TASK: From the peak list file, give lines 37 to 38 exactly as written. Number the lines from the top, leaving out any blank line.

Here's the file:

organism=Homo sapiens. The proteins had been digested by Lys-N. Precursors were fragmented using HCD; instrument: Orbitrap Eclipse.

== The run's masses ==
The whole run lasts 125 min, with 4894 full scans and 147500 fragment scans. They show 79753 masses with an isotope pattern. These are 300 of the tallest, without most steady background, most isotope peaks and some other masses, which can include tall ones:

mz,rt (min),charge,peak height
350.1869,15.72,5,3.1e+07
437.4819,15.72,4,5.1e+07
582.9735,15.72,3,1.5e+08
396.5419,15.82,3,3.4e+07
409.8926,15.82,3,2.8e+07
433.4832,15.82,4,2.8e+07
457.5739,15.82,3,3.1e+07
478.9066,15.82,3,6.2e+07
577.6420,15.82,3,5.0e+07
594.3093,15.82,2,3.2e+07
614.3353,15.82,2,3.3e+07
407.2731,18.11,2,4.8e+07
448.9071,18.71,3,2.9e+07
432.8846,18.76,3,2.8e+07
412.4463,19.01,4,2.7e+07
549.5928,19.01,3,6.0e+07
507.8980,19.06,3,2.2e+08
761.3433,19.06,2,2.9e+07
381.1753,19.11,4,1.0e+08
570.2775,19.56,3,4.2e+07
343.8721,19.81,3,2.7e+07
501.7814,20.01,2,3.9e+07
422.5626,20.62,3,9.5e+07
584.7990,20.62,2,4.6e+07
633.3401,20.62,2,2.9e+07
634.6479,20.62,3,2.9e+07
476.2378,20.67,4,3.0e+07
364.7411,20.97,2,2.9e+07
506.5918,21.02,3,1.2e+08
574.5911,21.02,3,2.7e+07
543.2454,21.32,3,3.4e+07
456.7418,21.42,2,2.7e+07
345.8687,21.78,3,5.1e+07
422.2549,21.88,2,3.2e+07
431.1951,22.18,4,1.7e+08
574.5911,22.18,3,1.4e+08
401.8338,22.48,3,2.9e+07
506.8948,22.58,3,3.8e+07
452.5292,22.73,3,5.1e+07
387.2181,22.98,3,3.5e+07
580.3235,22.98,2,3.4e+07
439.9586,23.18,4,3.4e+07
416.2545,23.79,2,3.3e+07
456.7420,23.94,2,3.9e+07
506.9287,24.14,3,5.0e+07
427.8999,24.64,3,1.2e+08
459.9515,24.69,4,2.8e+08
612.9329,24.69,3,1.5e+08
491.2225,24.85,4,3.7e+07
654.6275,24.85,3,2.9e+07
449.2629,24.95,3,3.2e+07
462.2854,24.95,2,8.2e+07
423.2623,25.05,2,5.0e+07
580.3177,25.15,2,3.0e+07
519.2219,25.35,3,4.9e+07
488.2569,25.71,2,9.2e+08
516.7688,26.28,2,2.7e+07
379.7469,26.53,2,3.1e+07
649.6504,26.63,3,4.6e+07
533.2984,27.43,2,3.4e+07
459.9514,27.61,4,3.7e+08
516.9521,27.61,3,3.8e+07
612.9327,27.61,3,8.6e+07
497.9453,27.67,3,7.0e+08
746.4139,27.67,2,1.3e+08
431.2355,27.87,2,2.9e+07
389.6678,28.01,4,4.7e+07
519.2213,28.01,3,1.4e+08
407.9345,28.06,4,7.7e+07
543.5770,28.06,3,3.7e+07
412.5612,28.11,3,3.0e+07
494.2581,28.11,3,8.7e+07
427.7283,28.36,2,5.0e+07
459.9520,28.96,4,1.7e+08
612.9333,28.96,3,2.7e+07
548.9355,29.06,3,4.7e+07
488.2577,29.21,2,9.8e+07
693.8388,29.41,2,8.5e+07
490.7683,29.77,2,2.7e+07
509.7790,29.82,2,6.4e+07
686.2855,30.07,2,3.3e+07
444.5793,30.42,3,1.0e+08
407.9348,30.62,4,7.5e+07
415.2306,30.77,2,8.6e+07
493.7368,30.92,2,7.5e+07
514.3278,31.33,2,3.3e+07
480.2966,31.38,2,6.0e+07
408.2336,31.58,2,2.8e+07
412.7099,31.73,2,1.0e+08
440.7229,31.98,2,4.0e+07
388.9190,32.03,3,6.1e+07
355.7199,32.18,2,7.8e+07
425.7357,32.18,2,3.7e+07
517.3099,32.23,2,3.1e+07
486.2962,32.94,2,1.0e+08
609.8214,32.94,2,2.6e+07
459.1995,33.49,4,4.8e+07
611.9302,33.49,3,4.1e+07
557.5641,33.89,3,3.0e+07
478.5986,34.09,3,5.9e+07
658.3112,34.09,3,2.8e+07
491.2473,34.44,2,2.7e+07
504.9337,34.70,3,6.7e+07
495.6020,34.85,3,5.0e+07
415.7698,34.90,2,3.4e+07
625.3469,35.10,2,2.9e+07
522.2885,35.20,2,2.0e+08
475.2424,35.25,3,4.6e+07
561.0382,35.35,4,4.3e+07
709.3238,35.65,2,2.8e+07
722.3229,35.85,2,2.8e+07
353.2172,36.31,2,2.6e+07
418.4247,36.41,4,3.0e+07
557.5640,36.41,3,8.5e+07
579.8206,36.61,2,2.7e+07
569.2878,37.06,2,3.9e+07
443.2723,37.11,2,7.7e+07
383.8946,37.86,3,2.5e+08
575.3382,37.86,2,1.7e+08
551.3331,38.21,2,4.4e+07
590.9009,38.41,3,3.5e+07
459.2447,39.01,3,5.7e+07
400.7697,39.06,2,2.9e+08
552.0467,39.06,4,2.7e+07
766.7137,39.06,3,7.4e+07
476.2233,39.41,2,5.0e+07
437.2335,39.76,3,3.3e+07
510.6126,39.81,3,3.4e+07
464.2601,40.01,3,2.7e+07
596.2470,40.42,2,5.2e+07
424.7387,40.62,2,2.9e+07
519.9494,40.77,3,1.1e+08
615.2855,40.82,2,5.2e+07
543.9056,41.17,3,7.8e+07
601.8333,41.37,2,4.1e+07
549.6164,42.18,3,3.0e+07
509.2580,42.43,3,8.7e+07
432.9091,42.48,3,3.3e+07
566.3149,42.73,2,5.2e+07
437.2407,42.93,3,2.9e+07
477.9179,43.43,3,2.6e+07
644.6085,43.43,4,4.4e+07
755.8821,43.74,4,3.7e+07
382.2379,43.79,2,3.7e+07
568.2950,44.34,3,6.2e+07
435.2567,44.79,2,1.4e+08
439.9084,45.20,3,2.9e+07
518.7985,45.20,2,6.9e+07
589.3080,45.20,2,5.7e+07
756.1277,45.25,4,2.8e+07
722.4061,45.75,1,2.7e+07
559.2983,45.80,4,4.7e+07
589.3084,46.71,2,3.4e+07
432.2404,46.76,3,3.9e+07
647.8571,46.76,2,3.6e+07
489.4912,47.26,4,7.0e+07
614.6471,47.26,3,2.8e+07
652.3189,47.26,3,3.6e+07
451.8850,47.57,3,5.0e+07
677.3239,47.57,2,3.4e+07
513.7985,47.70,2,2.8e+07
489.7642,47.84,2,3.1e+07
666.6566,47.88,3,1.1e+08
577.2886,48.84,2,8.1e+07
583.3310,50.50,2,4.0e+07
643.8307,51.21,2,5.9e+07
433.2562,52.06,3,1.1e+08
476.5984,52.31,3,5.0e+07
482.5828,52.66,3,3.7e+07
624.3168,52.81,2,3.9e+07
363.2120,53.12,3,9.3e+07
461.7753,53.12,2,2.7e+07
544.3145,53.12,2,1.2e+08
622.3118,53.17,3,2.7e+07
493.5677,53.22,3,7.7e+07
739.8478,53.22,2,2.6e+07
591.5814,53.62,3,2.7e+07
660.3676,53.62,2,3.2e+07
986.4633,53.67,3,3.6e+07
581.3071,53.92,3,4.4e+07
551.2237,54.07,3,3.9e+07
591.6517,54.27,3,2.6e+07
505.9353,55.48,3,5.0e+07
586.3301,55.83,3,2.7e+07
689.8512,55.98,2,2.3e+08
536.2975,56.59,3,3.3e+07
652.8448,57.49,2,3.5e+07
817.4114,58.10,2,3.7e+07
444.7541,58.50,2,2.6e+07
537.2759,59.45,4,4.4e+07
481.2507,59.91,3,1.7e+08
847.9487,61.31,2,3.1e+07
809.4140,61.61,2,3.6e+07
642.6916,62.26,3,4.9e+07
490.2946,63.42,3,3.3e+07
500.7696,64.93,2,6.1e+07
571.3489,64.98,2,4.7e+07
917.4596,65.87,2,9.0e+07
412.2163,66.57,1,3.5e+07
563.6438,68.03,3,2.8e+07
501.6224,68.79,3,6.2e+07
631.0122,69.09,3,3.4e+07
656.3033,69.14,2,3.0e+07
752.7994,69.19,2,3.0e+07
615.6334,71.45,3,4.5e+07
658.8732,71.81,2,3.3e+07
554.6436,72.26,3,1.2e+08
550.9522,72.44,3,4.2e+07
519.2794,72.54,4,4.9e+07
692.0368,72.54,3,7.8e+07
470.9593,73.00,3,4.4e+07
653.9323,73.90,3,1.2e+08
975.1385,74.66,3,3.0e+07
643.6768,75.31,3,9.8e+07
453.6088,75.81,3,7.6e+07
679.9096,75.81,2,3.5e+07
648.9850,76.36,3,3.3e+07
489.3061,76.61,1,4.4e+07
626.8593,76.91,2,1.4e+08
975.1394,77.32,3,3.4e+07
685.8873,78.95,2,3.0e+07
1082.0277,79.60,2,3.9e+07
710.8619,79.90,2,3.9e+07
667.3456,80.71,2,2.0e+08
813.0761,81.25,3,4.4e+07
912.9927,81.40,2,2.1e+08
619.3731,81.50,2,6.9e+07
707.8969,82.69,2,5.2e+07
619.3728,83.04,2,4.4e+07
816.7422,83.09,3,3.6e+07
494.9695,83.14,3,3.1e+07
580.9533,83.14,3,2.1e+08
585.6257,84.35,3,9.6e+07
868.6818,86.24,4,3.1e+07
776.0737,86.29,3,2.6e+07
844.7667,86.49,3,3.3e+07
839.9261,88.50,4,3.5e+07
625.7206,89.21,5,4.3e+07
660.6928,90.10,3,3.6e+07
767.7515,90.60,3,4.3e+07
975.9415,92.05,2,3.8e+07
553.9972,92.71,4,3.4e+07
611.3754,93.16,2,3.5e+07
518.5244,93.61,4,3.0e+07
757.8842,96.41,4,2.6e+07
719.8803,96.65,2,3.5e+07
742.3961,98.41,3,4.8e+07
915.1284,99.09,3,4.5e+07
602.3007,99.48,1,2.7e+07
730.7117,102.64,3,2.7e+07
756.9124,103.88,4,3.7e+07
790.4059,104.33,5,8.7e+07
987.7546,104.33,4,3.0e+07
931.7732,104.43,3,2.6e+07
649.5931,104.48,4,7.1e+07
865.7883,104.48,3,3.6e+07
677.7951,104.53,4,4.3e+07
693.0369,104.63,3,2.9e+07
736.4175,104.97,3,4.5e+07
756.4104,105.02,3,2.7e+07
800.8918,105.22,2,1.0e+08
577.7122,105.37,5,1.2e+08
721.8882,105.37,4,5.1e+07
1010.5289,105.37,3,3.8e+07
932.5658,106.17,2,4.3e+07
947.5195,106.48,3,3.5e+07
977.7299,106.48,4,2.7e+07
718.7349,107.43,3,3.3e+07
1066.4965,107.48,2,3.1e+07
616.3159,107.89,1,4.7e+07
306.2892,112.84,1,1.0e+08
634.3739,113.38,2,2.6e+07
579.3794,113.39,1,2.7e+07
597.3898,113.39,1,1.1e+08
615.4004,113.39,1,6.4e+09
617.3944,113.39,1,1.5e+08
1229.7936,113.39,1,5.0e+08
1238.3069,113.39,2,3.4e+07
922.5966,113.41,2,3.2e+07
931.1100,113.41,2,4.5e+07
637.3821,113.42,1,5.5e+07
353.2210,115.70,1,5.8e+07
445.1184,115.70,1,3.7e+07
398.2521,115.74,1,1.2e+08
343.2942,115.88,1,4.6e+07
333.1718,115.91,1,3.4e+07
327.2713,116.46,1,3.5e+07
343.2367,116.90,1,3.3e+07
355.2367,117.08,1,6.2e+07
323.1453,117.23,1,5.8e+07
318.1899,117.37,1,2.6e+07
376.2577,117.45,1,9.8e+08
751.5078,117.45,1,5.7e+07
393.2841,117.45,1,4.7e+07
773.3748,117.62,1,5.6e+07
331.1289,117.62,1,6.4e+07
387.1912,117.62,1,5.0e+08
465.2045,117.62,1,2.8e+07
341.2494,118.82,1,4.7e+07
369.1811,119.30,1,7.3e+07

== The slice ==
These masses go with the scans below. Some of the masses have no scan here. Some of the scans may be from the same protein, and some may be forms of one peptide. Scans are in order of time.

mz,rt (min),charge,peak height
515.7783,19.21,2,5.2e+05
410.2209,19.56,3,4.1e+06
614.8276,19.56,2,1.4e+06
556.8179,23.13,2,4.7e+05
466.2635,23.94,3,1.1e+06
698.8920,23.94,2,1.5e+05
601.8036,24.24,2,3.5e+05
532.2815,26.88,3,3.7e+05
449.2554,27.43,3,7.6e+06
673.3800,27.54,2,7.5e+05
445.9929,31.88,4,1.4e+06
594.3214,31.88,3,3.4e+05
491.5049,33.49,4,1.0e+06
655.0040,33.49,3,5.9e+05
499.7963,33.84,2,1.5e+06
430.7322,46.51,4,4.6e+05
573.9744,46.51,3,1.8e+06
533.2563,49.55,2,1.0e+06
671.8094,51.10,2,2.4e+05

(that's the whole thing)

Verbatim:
345.8687,21.78,3,5.1e+07
422.2549,21.88,2,3.2e+07